The university switched to a managedT-1 and determined that the existingrouter could not adequately handle theload of more than 500 students. Workingwith CDW-G, CSU selected a Cisco(www.cisco.com) PIX 515 firewall and abandwidth packet shaper to control bandwidthusage. This enabled the administratorto limit the amount of bandwidtheach student received, blocking excessivedownloads. Subsequently, students couldenjoy high-speed Internet access up tofour times faster than the dial-up solution.
Educational Resources at Your Fingertips
“With a more sophisticated networkingsystem, students have the freedom to accesseducational resources from almostanywhere on campus,” says Boone, addingthat “with uninterrupted, fast, convenientconnectivity, students experience a morepositive learning environment.”
After the successful residence halldeployment, CSU expanded the networkto cover every building on campus,including classrooms, the library, eateries,and living areas. Now, more than 1,000residential and 2,000 commuter studentscan access the Internet, use e-mail, conductresearch, and retrieve class materialscampuswide. Today, the university maintainsone of the largest wireless networks inSouth Carolina and was the first universityin the state to provide wireless Internetaccess in all of its buildings—more than 80access points in 23 buildings.
CSU and CDW-G also worked togetherin 2004 to select 3Com’s IntelliJack SwitchNJ225 FX, which transformed a singlefiber connection into four 10/100 switchedports. This allowed CSU to distribute itsnetwork to wireless access points withoutbuying and installing expensive fiberswitchingplatforms that exceeded presentand future needs.
Exploring Endless Possibilities
CSU equipped the campus with other newtechnology products to enhance learning oncampus, as well. All classrooms have wiredand wireless Internet access, while 90percent have fixed LCD projectors andsmart podiums, allowing faculty to bringthe Internet to the classroom and infusetechnology into the curriculum. Consequently,after only a year, the student failure/withdrawal rates decreased by 13 percent.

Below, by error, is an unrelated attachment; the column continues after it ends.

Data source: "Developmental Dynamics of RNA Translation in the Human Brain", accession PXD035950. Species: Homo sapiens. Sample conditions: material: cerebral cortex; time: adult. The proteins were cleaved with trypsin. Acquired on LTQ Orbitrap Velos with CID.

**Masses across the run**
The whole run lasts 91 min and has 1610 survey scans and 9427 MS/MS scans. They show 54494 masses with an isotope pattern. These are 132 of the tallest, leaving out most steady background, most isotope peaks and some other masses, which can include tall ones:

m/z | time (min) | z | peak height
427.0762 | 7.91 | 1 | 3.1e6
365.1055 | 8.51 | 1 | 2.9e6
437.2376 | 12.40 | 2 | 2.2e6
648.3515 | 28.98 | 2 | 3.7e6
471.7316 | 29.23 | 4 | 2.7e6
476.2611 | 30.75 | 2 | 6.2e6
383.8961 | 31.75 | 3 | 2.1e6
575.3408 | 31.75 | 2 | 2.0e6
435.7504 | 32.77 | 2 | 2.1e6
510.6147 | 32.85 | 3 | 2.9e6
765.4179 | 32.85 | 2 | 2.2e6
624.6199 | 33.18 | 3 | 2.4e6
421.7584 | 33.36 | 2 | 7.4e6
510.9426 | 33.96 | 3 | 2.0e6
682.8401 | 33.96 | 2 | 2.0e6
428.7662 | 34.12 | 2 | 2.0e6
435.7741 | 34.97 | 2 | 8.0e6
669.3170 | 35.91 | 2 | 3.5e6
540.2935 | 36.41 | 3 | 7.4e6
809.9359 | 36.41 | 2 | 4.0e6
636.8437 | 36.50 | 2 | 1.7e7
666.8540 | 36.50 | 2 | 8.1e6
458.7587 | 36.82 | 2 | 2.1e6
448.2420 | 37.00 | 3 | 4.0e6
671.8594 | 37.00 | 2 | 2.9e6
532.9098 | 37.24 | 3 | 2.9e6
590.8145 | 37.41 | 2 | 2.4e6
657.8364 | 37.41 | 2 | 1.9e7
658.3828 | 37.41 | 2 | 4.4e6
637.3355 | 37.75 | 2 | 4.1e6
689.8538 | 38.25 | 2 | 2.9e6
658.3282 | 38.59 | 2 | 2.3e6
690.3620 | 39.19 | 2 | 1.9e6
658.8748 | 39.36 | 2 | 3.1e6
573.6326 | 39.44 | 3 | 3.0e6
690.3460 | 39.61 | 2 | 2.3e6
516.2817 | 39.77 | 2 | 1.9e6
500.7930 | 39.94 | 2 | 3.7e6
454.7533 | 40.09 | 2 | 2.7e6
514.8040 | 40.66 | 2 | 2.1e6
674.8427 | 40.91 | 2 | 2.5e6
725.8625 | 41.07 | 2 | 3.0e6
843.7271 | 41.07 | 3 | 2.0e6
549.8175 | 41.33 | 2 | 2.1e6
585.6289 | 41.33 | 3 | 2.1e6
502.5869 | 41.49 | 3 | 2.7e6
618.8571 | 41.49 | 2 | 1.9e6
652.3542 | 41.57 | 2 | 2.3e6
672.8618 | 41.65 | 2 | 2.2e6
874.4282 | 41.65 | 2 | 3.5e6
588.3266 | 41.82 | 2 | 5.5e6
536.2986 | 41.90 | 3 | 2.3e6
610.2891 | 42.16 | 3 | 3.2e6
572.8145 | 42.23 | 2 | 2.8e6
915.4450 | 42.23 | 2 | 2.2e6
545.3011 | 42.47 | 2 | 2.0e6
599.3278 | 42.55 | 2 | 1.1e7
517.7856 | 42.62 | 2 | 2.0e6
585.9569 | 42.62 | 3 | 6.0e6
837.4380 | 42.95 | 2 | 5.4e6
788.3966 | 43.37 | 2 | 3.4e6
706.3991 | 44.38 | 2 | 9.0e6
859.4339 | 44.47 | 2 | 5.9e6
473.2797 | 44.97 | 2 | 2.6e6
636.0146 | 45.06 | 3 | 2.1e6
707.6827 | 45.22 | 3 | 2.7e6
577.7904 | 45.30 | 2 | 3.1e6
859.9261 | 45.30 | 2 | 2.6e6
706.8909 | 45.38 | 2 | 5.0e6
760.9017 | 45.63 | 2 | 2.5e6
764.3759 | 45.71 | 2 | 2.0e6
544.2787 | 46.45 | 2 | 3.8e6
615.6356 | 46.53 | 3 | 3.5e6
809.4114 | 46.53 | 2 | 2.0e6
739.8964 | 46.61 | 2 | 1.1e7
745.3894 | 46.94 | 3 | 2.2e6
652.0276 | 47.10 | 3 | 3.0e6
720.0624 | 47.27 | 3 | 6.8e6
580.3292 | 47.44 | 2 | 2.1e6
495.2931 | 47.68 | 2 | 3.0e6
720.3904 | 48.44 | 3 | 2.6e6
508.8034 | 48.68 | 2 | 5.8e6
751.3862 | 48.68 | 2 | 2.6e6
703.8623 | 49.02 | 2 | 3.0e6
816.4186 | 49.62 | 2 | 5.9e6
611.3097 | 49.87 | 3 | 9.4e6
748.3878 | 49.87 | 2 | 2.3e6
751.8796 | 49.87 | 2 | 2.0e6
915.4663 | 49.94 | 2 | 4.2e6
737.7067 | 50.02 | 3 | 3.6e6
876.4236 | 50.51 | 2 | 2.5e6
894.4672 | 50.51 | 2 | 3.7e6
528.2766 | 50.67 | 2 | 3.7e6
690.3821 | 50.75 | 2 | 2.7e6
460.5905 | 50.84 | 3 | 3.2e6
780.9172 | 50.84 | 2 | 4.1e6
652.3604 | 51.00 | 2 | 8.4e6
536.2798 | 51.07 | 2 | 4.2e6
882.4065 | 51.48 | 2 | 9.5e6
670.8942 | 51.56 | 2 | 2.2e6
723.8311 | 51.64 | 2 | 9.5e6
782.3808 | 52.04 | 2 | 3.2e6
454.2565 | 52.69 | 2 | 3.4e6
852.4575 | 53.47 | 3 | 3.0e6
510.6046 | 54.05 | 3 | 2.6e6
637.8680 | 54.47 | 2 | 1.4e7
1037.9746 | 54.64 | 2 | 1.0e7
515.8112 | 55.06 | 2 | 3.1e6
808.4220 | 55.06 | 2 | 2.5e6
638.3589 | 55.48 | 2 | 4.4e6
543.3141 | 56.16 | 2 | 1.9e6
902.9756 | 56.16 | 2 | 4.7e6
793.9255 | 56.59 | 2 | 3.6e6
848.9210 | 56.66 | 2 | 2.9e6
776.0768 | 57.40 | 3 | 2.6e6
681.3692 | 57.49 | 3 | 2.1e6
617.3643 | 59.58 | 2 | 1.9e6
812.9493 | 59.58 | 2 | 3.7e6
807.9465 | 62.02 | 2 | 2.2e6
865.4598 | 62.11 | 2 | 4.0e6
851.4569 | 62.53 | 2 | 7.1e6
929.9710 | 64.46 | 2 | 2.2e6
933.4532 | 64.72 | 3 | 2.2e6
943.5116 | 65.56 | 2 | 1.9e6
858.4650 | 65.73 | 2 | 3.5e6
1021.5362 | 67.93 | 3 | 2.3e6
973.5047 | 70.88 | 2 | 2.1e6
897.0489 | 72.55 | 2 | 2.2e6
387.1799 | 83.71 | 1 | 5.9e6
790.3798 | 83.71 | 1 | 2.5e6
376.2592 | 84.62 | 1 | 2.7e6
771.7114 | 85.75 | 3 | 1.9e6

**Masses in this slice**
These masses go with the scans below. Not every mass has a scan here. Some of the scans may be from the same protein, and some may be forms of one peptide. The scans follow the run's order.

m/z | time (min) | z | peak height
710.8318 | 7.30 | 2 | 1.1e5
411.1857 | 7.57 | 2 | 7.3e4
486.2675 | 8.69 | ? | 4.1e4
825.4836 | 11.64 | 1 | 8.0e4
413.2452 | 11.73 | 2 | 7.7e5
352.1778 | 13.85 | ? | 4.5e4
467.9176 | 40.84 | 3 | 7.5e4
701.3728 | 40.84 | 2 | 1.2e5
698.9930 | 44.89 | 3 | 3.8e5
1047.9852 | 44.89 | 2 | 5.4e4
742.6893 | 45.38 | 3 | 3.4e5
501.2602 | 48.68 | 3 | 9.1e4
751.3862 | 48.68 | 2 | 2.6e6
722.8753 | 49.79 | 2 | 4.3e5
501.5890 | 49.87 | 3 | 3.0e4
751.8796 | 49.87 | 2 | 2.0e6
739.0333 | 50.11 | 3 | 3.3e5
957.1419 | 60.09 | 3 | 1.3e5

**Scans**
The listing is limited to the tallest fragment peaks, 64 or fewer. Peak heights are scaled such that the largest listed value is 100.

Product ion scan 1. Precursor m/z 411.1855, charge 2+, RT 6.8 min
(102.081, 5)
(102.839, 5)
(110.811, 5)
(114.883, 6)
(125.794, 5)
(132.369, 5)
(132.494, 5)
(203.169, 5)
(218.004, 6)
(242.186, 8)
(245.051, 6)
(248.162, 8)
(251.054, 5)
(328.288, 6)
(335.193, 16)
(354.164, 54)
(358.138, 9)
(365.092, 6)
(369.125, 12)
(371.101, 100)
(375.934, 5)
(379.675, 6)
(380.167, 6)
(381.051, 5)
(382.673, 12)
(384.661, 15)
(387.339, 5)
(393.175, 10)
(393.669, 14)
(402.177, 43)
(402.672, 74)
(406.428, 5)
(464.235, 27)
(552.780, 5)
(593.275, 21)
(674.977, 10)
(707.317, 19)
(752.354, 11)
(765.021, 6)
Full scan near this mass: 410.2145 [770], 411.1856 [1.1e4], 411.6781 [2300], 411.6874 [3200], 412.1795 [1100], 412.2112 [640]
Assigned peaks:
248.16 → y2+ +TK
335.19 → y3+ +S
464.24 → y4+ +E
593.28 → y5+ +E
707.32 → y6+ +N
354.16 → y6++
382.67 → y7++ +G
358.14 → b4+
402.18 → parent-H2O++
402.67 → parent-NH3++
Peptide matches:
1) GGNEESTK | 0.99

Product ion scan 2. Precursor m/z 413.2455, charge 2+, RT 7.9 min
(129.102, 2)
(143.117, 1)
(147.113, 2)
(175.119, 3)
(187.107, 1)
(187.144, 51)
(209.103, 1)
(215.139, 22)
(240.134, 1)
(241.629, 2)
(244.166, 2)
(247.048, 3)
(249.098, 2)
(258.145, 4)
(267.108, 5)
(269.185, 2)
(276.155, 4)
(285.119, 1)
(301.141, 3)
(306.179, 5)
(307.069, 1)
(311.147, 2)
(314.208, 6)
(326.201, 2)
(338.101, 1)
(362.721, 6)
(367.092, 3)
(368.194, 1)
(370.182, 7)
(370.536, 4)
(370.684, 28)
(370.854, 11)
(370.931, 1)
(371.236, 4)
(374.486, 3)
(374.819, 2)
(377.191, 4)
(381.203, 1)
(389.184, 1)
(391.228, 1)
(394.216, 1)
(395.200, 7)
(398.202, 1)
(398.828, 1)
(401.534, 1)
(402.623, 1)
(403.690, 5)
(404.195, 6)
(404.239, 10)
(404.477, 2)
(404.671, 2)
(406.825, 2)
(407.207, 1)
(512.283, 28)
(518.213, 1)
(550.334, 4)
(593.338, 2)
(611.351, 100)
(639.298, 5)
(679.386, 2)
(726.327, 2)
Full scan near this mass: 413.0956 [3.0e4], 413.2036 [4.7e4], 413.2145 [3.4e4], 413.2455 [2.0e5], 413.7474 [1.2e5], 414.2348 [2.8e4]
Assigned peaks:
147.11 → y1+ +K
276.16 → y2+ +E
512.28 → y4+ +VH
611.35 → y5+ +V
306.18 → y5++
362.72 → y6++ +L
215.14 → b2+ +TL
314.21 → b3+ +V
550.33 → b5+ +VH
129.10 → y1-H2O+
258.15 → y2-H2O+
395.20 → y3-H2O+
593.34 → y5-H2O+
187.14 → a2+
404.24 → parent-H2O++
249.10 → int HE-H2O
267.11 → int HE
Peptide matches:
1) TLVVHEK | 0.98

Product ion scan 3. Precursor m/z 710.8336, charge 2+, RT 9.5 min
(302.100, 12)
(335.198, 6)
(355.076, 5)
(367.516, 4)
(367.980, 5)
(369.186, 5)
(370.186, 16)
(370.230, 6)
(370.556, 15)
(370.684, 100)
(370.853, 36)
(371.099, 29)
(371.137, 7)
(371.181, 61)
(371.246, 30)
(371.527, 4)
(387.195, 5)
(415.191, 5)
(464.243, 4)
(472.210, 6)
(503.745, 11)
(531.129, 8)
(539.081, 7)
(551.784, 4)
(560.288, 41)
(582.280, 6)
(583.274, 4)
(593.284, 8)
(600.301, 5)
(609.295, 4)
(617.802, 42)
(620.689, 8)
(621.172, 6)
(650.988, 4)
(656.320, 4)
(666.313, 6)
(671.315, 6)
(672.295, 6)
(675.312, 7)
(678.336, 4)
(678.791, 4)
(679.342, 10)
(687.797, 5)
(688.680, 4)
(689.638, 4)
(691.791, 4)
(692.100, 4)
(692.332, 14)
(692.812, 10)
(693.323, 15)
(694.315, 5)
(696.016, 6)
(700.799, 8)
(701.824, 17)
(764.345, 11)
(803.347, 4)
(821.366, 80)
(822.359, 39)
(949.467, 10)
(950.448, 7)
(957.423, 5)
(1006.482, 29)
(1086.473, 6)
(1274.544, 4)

“Teaching behind a podium with anaged course outline is no longer an effectivemethod of communicating withstudents. Teaching must be active, ratherthan passive,” explains Patty Hambrick,CSU’s director of academic technology.“Technology provides a variety of instruction,along with advanced communicationand research methods for a generation oflearners who perform better whenpresented with visual concepts and a morecollaborative learning environment.”
CSU is currently constructing a newscience building and plans to deploy 14 ofProxim’s ORiNOCO AP-700 wireless accesspoints there this year. The university’s MISteam is also developing a wireless chart toidentify the external reach of all accesspoints—the first step in broadening thewireless network to implement outdoor hotspots for some campus common areas. Inaddition, CSU has installed externalantennas with the goal of deploying a totallywireless campus for students.
The university’s successful implementationdemonstrates that institutionswith small technology budgets can putpowerful programs in place to meet andexceed the educational needs of students,faculty, and staff.
“Our success is directly attributable tothree things: good planning, good people,and good technology,” said Boone. “Wewill continue to evaluate cutting-edgetechnologies to provide our students withthe best education possible.”
Rusty Bruns is the CIO of CharlestonSouthern University, an independentliberal arts college in Charleston, SC.Previously, he served as an adjunct facultymember in the Business TechnologyDepartment at Trident Technical College(SC). Bruns is also a retired naval supplyofficer. E-mail firstname.lastname@example.org.
This article originally appeared in the 09/01/2005 issue of THE Journal.